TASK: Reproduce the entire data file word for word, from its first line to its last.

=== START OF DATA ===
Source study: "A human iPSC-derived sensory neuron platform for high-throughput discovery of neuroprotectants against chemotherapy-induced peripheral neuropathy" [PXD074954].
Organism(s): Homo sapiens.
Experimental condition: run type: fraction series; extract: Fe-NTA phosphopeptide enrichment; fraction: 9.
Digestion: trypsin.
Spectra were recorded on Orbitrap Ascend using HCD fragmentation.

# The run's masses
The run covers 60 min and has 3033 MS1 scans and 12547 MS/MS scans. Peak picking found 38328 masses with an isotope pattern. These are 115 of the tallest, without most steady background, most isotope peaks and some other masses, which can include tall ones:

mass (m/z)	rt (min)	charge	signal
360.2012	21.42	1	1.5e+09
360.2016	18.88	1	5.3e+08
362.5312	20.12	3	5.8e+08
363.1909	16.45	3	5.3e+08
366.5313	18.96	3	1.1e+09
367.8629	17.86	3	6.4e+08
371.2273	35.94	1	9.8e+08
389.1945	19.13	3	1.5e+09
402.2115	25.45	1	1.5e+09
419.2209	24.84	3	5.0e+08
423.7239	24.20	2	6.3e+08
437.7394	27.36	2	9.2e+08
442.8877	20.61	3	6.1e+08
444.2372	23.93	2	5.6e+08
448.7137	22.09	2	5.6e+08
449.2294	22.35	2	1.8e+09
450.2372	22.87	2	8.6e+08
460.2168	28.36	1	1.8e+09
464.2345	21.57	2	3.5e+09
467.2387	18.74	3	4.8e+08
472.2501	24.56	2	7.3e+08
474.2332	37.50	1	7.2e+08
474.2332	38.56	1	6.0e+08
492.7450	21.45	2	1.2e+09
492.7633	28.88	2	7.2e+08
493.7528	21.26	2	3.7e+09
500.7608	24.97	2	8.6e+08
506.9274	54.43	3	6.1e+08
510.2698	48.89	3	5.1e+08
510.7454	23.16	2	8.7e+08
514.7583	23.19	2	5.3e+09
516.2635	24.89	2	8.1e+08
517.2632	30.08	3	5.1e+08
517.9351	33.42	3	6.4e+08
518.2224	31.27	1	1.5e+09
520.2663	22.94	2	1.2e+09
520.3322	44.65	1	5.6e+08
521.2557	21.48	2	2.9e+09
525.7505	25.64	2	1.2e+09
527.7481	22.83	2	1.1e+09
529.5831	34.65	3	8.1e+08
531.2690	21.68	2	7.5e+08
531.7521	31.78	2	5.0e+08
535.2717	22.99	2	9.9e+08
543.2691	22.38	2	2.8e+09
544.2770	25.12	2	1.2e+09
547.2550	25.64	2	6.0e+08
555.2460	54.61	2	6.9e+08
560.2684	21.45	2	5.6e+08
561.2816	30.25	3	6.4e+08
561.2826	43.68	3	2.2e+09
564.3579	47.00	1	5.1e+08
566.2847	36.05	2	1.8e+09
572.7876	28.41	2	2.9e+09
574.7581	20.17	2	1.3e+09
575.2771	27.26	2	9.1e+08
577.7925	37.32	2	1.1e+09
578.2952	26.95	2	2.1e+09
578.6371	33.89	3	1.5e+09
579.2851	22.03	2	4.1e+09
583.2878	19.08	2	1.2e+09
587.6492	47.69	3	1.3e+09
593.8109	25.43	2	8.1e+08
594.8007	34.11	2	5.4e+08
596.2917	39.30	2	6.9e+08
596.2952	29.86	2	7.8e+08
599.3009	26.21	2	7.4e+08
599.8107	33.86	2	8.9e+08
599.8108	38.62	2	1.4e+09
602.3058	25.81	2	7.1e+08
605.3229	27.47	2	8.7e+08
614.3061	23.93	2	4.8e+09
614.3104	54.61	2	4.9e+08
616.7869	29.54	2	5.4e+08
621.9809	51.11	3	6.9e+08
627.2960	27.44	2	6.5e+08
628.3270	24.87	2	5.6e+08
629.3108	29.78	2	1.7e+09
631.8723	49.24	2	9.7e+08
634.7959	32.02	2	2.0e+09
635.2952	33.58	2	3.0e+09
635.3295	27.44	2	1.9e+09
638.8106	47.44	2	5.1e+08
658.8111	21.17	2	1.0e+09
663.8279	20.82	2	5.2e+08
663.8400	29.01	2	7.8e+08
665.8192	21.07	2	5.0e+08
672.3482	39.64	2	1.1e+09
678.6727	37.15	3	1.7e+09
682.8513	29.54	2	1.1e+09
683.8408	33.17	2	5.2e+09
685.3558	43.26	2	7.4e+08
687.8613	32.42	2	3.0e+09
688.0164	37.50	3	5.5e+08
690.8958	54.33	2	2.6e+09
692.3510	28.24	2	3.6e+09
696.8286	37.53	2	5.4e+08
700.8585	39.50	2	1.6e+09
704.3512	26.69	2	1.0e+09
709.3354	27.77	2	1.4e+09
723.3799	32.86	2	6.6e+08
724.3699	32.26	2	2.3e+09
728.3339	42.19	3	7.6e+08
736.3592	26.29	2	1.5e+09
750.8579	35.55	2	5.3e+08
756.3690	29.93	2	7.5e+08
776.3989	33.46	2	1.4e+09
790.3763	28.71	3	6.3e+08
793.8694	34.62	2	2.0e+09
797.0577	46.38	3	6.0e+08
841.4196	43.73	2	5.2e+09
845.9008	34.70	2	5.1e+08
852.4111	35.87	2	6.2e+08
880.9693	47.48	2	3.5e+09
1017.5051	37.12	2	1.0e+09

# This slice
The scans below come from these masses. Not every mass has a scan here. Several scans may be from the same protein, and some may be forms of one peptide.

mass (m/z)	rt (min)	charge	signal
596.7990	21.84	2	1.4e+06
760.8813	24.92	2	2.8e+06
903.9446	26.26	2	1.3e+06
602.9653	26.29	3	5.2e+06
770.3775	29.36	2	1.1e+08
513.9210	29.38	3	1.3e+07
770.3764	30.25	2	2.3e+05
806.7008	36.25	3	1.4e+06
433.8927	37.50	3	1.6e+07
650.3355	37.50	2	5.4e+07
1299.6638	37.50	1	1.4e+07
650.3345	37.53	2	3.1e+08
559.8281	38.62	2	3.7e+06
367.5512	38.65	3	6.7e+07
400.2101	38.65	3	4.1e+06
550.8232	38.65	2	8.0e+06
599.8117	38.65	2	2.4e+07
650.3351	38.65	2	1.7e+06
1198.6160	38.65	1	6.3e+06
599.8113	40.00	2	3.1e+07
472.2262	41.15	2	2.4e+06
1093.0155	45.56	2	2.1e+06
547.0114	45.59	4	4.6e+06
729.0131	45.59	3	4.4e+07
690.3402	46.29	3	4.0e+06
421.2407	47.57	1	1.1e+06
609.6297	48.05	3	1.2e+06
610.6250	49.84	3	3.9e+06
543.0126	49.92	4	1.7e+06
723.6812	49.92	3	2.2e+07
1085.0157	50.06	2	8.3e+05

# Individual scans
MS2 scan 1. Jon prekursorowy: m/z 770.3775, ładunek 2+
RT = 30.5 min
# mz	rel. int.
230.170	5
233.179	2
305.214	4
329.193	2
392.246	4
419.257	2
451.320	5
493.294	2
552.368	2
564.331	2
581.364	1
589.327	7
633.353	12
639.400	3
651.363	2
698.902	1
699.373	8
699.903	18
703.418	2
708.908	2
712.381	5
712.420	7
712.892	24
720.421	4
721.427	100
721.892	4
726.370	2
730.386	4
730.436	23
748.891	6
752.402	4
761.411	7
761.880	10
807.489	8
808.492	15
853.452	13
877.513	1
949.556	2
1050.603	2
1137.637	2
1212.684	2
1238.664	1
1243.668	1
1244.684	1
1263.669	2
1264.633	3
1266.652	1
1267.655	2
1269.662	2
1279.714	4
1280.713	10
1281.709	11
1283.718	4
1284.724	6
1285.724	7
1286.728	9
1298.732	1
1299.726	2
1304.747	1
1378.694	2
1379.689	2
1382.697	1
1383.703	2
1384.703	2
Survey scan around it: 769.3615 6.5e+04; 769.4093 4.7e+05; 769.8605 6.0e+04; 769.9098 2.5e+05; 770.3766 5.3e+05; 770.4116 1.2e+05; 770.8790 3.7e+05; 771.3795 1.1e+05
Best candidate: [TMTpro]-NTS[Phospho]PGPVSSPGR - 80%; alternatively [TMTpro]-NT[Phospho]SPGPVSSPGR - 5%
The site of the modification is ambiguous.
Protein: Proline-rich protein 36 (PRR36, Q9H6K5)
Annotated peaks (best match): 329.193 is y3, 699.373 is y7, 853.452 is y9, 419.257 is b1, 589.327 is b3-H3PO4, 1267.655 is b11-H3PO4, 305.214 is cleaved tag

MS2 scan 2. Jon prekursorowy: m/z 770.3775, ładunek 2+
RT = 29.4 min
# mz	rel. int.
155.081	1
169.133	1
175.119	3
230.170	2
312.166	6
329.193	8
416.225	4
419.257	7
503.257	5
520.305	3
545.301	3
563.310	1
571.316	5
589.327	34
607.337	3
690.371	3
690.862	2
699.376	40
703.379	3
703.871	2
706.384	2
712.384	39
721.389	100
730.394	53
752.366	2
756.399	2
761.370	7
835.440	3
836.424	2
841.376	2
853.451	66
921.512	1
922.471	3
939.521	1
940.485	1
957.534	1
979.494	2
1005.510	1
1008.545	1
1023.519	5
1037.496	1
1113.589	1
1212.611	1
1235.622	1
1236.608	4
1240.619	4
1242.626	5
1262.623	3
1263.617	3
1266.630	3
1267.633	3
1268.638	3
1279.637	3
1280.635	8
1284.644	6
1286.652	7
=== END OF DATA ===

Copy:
Source study: "A human iPSC-derived sensory neuron platform for high-throughput discovery of neuroprotectants against chemotherapy-induced peripheral neuropathy" [PXD074954].
Organism(s): Homo sapiens.
Experimental condition: run type: fraction series; extract: Fe-NTA phosphopeptide enrichment; fraction: 9.
Digestion: trypsin.
Spectra were recorded on Orbitrap Ascend using HCD fragmentation.

# The run's masses
The run covers 60 min and has 3033 MS1 scans and 12547 MS/MS scans. Peak picking found 38328 masses with an isotope pattern. These are 115 of the tallest, without most steady background, most isotope peaks and some other masses, which can include tall ones:

mass (m/z)	rt (min)	charge	signal
360.2012	21.42	1	1.5e+09
360.2016	18.88	1	5.3e+08
362.5312	20.12	3	5.8e+08
363.1909	16.45	3	5.3e+08
366.5313	18.96	3	1.1e+09
367.8629	17.86	3	6.4e+08
371.2273	35.94	1	9.8e+08
389.1945	19.13	3	1.5e+09
402.2115	25.45	1	1.5e+09
419.2209	24.84	3	5.0e+08
423.7239	24.20	2	6.3e+08
437.7394	27.36	2	9.2e+08
442.8877	20.61	3	6.1e+08
444.2372	23.93	2	5.6e+08
448.7137	22.09	2	5.6e+08
449.2294	22.35	2	1.8e+09
450.2372	22.87	2	8.6e+08
460.2168	28.36	1	1.8e+09
464.2345	21.57	2	3.5e+09
467.2387	18.74	3	4.8e+08
472.2501	24.56	2	7.3e+08
474.2332	37.50	1	7.2e+08
474.2332	38.56	1	6.0e+08
492.7450	21.45	2	1.2e+09
492.7633	28.88	2	7.2e+08
493.7528	21.26	2	3.7e+09
500.7608	24.97	2	8.6e+08
506.9274	54.43	3	6.1e+08
510.2698	48.89	3	5.1e+08
510.7454	23.16	2	8.7e+08
514.7583	23.19	2	5.3e+09
516.2635	24.89	2	8.1e+08
517.2632	30.08	3	5.1e+08
517.9351	33.42	3	6.4e+08
518.2224	31.27	1	1.5e+09
520.2663	22.94	2	1.2e+09
520.3322	44.65	1	5.6e+08
521.2557	21.48	2	2.9e+09
525.7505	25.64	2	1.2e+09
527.7481	22.83	2	1.1e+09
529.5831	34.65	3	8.1e+08
531.2690	21.68	2	7.5e+08
531.7521	31.78	2	5.0e+08
535.2717	22.99	2	9.9e+08
543.2691	22.38	2	2.8e+09
544.2770	25.12	2	1.2e+09
547.2550	25.64	2	6.0e+08
555.2460	54.61	2	6.9e+08
560.2684	21.45	2	5.6e+08
561.2816	30.25	3	6.4e+08
561.2826	43.68	3	2.2e+09
564.3579	47.00	1	5.1e+08
566.2847	36.05	2	1.8e+09
572.7876	28.41	2	2.9e+09
574.7581	20.17	2	1.3e+09
575.2771	27.26	2	9.1e+08
577.7925	37.32	2	1.1e+09
578.2952	26.95	2	2.1e+09
578.6371	33.89	3	1.5e+09
579.2851	22.03	2	4.1e+09
583.2878	19.08	2	1.2e+09
587.6492	47.69	3	1.3e+09
593.8109	25.43	2	8.1e+08
594.8007	34.11	2	5.4e+08
596.2917	39.30	2	6.9e+08
596.2952	29.86	2	7.8e+08
599.3009	26.21	2	7.4e+08
599.8107	33.86	2	8.9e+08
599.8108	38.62	2	1.4e+09
602.3058	25.81	2	7.1e+08
605.3229	27.47	2	8.7e+08
614.3061	23.93	2	4.8e+09
614.3104	54.61	2	4.9e+08
616.7869	29.54	2	5.4e+08
621.9809	51.11	3	6.9e+08
627.2960	27.44	2	6.5e+08
628.3270	24.87	2	5.6e+08
629.3108	29.78	2	1.7e+09
631.8723	49.24	2	9.7e+08
634.7959	32.02	2	2.0e+09
635.2952	33.58	2	3.0e+09
635.3295	27.44	2	1.9e+09
638.8106	47.44	2	5.1e+08
658.8111	21.17	2	1.0e+09
663.8279	20.82	2	5.2e+08
663.8400	29.01	2	7.8e+08
665.8192	21.07	2	5.0e+08
672.3482	39.64	2	1.1e+09
678.6727	37.15	3	1.7e+09
682.8513	29.54	2	1.1e+09
683.8408	33.17	2	5.2e+09
685.3558	43.26	2	7.4e+08
687.8613	32.42	2	3.0e+09
688.0164	37.50	3	5.5e+08
690.8958	54.33	2	2.6e+09
692.3510	28.24	2	3.6e+09
696.8286	37.53	2	5.4e+08
700.8585	39.50	2	1.6e+09
704.3512	26.69	2	1.0e+09
709.3354	27.77	2	1.4e+09
723.3799	32.86	2	6.6e+08
724.3699	32.26	2	2.3e+09
728.3339	42.19	3	7.6e+08
736.3592	26.29	2	1.5e+09
750.8579	35.55	2	5.3e+08
756.3690	29.93	2	7.5e+08
776.3989	33.46	2	1.4e+09
790.3763	28.71	3	6.3e+08
793.8694	34.62	2	2.0e+09
797.0577	46.38	3	6.0e+08
841.4196	43.73	2	5.2e+09
845.9008	34.70	2	5.1e+08
852.4111	35.87	2	6.2e+08
880.9693	47.48	2	3.5e+09
1017.5051	37.12	2	1.0e+09

# This slice
The scans below come from these masses. Not every mass has a scan here. Several scans may be from the same protein, and some may be forms of one peptide.

mass (m/z)	rt (min)	charge	signal
596.7990	21.84	2	1.4e+06
760.8813	24.92	2	2.8e+06
903.9446	26.26	2	1.3e+06
602.9653	26.29	3	5.2e+06
770.3775	29.36	2	1.1e+08
513.9210	29.38	3	1.3e+07
770.3764	30.25	2	2.3e+05
806.7008	36.25	3	1.4e+06
433.8927	37.50	3	1.6e+07
650.3355	37.50	2	5.4e+07
1299.6638	37.50	1	1.4e+07
650.3345	37.53	2	3.1e+08
559.8281	38.62	2	3.7e+06
367.5512	38.65	3	6.7e+07
400.2101	38.65	3	4.1e+06
550.8232	38.65	2	8.0e+06
599.8117	38.65	2	2.4e+07
650.3351	38.65	2	1.7e+06
1198.6160	38.65	1	6.3e+06
599.8113	40.00	2	3.1e+07
472.2262	41.15	2	2.4e+06
1093.0155	45.56	2	2.1e+06
547.0114	45.59	4	4.6e+06
729.0131	45.59	3	4.4e+07
690.3402	46.29	3	4.0e+06
421.2407	47.57	1	1.1e+06
609.6297	48.05	3	1.2e+06
610.6250	49.84	3	3.9e+06
543.0126	49.92	4	1.7e+06
723.6812	49.92	3	2.2e+07
1085.0157	50.06	2	8.3e+05

# Individual scans
MS2 scan 1. Jon prekursorowy: m/z 770.3775, ładunek 2+
RT = 30.5 min
# mz	rel. int.
230.170	5
233.179	2
305.214	4
329.193	2
392.246	4
419.257	2
451.320	5
493.294	2
552.368	2
564.331	2
581.364	1
589.327	7
633.353	12
639.400	3
651.363	2
698.902	1
699.373	8
699.903	18
703.418	2
708.908	2
712.381	5
712.420	7
712.892	24
720.421	4
721.427	100
721.892	4
726.370	2
730.386	4
730.436	23
748.891	6
752.402	4
761.411	7
761.880	10
807.489	8
808.492	15
853.452	13
877.513	1
949.556	2
1050.603	2
1137.637	2
1212.684	2
1238.664	1
1243.668	1
1244.684	1
1263.669	2
1264.633	3
1266.652	1
1267.655	2
1269.662	2
1279.714	4
1280.713	10
1281.709	11
1283.718	4
1284.724	6
1285.724	7
1286.728	9
1298.732	1
1299.726	2
1304.747	1
1378.694	2
1379.689	2
1382.697	1
1383.703	2
1384.703	2
Survey scan around it: 769.3615 6.5e+04; 769.4093 4.7e+05; 769.8605 6.0e+04; 769.9098 2.5e+05; 770.3766 5.3e+05; 770.4116 1.2e+05; 770.8790 3.7e+05; 771.3795 1.1e+05
Best candidate: [TMTpro]-NTS[Phospho]PGPVSSPGR - 80%; alternatively [TMTpro]-NT[Phospho]SPGPVSSPGR - 5%
The site of the modification is ambiguous.
Protein: Proline-rich protein 36 (PRR36, Q9H6K5)
Annotated peaks (best match): 329.193 is y3, 699.373 is y7, 853.452 is y9, 419.257 is b1, 589.327 is b3-H3PO4, 1267.655 is b11-H3PO4, 305.214 is cleaved tag

MS2 scan 2. Jon prekursorowy: m/z 770.3775, ładunek 2+
RT = 29.4 min
# mz	rel. int.
155.081	1
169.133	1
175.119	3
230.170	2
312.166	6
329.193	8
416.225	4
419.257	7
503.257	5
520.305	3
545.301	3
563.310	1
571.316	5
589.327	34
607.337	3
690.371	3
690.862	2
699.376	40
703.379	3
703.871	2
706.384	2
712.384	39
721.389	100
730.394	53
752.366	2
756.399	2
761.370	7
835.440	3
836.424	2
841.376	2
853.451	66
921.512	1
922.471	3
939.521	1
940.485	1
957.534	1
979.494	2
1005.510	1
1008.545	1
1023.519	5
1037.496	1
1113.589	1
1212.611	1
1235.622	1
1236.608	4
1240.619	4
1242.626	5
1262.623	3
1263.617	3
1266.630	3
1267.633	3
1268.638	3
1279.637	3
1280.635	8
1284.644	6
1286.652	7